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Families of N.S. shooting victims feeling further victimized by delay of public inquiry: law firm

A memorial remembering Lillian Hyslop is seen along the road in Wentworth, N.S., on Friday, April 24, 2020. Liam Hennessey/CP

The law firm representing many of the families impacted by the mass shooting in Nova Scotia on April 18 and 19 says the families are feeling further victimized by the lack of initiative taken by both the federal and provincial governments in moving the public inquiry into the incident forward.

Patterson Law said on Wednesday that the families have “waited patiently” for federal Public Safety Minister Bill Blair and provincial Justice Minister Mark Furey “to appoint the third and final commissioner to the inquiry panel” as the public inquiry cannot begin until this is completed.

Read more: ‘Stronger than we were before’ — Nova Scotians reflect six months after mass shooting

“This delay is causing the families to feel ignored and abandoned by the very governments that have continually made statements of sympathy to them; however, their actions are speaking louder than their words,” the firm said in a statement.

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“Given the delay and further victimization of the families by the two levels of government, his clients will request that all processes concerning the calling of the public inquiry be included in its terms of reference,” Patterson Law lawyer Robert Pineo said in a press release.

“These governments, represented by Ministers Blair and Furey, have acted secretly and not in the best interests of the families.”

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According to Pineo, those governmental actions must be disclosed and examined in a public forum “to ensure a meaningful public inquiry.”

“That is the only way that the families and the public will gain a full understanding of the governments’ mishandling of the public inquiry from its inception and ensure that in the future, such processes are transparent, fair and conducted in a timely manner.”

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Professor Emeritus at the Schulic School of Law, Wayne Mackay said “it’s outrageous and unfair” it’s taken so long to proceed with the inquiry.

“I think it’s another unkind injury to those surviving from the awful shooting, it’s really counter to what both levels of government have said all along that they’re very aware of how hurtful this is and they’re going to proceed as quickly as they can to get some answers and investigate but that’s not what they’re doing it’s been months since the last activity,” said Mackay.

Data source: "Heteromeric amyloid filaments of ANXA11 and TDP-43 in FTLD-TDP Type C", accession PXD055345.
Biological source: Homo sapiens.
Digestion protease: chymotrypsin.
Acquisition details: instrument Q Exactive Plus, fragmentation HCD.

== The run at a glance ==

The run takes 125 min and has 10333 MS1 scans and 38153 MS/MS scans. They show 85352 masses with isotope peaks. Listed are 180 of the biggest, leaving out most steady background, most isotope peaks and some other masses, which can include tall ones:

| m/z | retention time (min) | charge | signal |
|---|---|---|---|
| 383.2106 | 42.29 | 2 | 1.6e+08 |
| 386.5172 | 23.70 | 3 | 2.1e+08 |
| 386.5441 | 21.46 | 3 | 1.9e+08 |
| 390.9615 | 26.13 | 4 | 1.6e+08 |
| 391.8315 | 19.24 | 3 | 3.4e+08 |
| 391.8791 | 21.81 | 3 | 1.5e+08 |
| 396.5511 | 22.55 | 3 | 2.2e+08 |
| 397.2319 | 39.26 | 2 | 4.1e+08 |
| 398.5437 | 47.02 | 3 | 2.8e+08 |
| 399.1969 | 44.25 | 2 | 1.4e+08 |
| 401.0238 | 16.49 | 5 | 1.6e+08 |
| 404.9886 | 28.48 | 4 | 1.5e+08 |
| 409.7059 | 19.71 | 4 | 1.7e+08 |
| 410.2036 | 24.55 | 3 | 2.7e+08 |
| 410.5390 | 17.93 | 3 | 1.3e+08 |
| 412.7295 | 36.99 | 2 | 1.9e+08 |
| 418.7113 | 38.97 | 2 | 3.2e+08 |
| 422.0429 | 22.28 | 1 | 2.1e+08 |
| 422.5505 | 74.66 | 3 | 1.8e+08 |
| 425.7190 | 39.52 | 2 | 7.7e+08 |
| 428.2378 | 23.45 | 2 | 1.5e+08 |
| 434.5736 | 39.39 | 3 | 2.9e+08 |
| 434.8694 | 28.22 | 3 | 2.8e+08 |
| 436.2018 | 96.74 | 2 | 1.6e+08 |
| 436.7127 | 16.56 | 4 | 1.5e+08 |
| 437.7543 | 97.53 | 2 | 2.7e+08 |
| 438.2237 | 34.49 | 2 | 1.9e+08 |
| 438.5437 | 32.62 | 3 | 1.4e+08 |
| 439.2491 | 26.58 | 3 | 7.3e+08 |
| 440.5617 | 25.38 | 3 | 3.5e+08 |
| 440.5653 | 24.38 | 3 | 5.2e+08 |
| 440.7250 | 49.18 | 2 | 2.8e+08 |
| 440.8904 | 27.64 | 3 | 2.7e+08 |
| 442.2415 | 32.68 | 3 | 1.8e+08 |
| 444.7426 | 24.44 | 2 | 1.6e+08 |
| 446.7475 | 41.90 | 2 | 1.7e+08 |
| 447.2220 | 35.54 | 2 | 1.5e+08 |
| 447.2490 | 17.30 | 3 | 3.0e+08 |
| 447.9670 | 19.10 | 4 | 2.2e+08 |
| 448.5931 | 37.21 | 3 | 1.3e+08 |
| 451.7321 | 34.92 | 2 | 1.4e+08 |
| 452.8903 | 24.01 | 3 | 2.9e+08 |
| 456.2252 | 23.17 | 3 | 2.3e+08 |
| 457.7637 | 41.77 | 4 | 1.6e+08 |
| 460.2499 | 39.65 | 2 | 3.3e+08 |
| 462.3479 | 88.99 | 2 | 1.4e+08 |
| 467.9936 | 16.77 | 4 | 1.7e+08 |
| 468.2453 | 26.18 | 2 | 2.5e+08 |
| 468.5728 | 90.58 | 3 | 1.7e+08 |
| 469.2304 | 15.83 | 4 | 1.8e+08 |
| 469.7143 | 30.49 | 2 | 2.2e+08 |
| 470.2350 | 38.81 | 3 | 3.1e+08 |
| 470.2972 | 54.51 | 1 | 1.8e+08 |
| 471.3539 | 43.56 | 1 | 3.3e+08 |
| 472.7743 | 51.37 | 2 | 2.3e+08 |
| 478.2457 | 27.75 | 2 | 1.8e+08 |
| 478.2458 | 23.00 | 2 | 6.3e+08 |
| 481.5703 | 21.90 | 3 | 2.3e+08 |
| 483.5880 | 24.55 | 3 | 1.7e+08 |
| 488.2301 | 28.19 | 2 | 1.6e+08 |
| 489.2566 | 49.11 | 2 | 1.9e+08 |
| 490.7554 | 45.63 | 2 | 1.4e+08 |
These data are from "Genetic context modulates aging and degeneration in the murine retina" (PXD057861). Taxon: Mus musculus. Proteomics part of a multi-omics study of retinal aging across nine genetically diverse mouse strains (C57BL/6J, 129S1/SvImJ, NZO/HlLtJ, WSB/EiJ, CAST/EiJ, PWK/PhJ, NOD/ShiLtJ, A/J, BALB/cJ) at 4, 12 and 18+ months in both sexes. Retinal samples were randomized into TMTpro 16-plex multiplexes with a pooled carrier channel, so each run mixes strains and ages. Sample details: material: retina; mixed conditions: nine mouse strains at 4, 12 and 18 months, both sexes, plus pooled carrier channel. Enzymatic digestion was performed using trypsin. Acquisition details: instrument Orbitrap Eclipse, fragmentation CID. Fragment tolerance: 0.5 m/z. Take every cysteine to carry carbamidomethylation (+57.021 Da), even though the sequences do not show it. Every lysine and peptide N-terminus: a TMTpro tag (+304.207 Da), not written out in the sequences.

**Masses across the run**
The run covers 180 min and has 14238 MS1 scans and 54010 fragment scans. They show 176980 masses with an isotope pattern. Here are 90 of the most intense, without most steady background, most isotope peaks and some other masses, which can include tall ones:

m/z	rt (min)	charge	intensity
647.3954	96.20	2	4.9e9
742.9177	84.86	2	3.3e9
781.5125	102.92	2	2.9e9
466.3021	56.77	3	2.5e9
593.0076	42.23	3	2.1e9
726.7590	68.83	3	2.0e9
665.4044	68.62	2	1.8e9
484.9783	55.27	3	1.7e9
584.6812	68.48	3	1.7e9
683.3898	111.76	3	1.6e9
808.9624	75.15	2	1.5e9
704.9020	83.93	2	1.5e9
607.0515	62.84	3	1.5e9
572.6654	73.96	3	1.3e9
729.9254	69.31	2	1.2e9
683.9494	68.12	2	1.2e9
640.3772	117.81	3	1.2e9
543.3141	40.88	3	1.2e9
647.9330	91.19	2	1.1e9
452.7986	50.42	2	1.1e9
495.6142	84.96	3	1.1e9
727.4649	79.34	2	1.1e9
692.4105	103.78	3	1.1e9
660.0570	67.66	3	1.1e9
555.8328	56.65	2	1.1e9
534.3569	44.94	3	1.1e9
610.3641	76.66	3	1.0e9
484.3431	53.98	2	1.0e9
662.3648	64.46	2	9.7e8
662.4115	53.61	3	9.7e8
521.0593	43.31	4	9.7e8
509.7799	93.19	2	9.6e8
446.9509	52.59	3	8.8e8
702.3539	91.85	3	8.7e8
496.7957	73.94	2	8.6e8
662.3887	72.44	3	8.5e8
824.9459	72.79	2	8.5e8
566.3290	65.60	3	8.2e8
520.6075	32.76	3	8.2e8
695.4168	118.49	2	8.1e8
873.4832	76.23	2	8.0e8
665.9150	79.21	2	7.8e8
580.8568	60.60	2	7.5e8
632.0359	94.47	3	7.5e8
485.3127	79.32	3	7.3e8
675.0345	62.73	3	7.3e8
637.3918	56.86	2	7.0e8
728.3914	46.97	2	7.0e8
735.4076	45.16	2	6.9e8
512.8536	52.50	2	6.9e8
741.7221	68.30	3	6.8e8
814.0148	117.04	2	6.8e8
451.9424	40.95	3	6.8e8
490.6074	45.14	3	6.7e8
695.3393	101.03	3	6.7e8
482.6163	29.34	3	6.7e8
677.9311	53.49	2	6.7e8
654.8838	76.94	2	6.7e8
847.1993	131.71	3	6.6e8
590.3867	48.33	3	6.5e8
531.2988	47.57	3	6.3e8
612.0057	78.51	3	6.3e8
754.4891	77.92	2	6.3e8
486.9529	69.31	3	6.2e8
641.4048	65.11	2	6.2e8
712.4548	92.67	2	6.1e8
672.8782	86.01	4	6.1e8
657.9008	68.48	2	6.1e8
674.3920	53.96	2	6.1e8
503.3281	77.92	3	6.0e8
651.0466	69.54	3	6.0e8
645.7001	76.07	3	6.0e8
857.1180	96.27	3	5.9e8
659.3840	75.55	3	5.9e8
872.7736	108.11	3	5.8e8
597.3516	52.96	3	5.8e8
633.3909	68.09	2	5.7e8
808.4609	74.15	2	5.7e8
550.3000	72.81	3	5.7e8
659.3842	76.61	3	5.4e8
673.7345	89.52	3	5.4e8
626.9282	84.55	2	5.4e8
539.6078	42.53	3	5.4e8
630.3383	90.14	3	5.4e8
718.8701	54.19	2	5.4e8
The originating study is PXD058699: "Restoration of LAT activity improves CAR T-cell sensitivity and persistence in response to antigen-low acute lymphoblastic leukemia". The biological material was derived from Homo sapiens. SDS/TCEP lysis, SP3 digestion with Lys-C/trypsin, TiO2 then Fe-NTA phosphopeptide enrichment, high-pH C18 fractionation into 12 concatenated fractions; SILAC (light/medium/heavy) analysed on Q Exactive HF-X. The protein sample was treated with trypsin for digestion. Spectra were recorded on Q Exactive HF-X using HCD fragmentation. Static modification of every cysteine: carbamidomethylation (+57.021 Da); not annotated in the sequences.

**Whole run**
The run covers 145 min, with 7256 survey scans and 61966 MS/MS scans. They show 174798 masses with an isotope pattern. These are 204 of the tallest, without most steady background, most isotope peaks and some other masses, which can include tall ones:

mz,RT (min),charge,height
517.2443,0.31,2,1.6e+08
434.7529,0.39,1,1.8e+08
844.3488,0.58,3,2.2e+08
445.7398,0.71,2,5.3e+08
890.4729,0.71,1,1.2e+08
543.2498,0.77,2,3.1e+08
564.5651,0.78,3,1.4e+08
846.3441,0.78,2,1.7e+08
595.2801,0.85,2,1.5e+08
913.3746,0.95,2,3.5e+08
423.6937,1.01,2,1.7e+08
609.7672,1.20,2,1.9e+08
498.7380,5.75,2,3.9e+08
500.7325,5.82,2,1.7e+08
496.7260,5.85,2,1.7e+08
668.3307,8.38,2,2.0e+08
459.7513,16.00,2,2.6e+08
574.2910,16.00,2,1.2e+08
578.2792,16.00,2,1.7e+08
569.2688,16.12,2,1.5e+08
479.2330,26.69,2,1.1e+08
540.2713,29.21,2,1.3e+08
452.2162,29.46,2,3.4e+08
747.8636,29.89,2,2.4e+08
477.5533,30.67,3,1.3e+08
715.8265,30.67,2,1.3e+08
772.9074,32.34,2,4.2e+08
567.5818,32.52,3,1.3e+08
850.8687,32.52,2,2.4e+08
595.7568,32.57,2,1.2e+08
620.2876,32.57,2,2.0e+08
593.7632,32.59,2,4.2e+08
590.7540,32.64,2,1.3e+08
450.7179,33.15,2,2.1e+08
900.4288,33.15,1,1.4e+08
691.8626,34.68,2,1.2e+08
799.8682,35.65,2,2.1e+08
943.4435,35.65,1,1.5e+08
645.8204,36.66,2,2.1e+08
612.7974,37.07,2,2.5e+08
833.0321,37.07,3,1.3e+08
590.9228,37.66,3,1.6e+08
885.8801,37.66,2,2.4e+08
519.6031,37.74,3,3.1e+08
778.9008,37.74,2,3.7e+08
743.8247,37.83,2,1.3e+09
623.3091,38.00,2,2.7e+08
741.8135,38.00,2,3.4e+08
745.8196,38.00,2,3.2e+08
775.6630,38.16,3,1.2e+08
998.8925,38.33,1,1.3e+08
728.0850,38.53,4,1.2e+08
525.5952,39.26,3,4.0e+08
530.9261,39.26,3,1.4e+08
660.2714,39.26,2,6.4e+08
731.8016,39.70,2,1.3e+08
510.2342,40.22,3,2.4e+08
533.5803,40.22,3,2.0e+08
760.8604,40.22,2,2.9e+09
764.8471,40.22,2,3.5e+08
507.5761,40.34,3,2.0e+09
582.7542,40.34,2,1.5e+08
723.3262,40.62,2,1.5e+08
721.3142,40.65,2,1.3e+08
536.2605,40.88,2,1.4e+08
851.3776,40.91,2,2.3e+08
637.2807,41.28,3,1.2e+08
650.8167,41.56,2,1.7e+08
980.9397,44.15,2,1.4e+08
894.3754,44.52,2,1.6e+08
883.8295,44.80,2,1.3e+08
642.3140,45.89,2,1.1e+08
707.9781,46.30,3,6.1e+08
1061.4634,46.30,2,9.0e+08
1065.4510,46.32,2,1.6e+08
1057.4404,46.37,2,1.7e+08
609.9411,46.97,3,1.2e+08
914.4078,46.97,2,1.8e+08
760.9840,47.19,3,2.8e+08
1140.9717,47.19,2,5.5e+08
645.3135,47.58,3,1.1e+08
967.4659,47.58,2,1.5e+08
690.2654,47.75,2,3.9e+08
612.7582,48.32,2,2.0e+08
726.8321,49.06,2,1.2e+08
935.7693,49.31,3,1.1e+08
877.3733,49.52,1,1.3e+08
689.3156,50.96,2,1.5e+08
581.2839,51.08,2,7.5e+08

The Nova Scotia Department of Justice told Global News in response to the families’ statement that its work with the federal government to appoint the commissioners continues.

Read more: Could an RCMP cousin have done anything about the Nova Scotia gunman’s alleged violence, crimes?

A spokesperson for the department, Heather Fairbairn, said a third commissioner has been identified, and the federal government is in the final stages of the vetting process.

“Once the third Commissioner is confirmed, the next step will be to formally appoint the Commissioners using an Order in Council process. Both levels of government must issue Orders in Council,” said Fairbairn.

Global News has also reached out to the federal Department of Justice for comment but has not received a response as of yet.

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Mackay said he would have hoped that months ago the governments would have confirmed the new Commissioner and confirmed the terms of reference.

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“The process now would be started, it might be in the research stage or putting together the staff stage, but there’s a lot of work from the time the Commissioners are named until the inquiry itself can start hearing witnesses or taking evidence, so there’s going to be a big delay even after the additional person is named and the terms of reference are set,” Mackay said.

“I would think at a  minimum we should be at the preparing stage now and even hearing witnesses at the inquiry.”

Progressive Conservative Leader Tim Houston also released a statement stating that “the federal and provincial governments are once again dragging their feet on the inquiry into April’s mass-shooting.”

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“I am standing firmly with families who continue to pressure the federal and provincial Liberals for answers into the deaths of 22 Nova Scotians. It has been six months. These delays are cruel and unnecessary,” said Houston.

He’s also calling on Minister Bill Blair and Minister Mark Furey to include the investigation of these delays in the terms of reference for the upcoming inquiry, and “provide families with more timely updates and full transparency.”

More to come.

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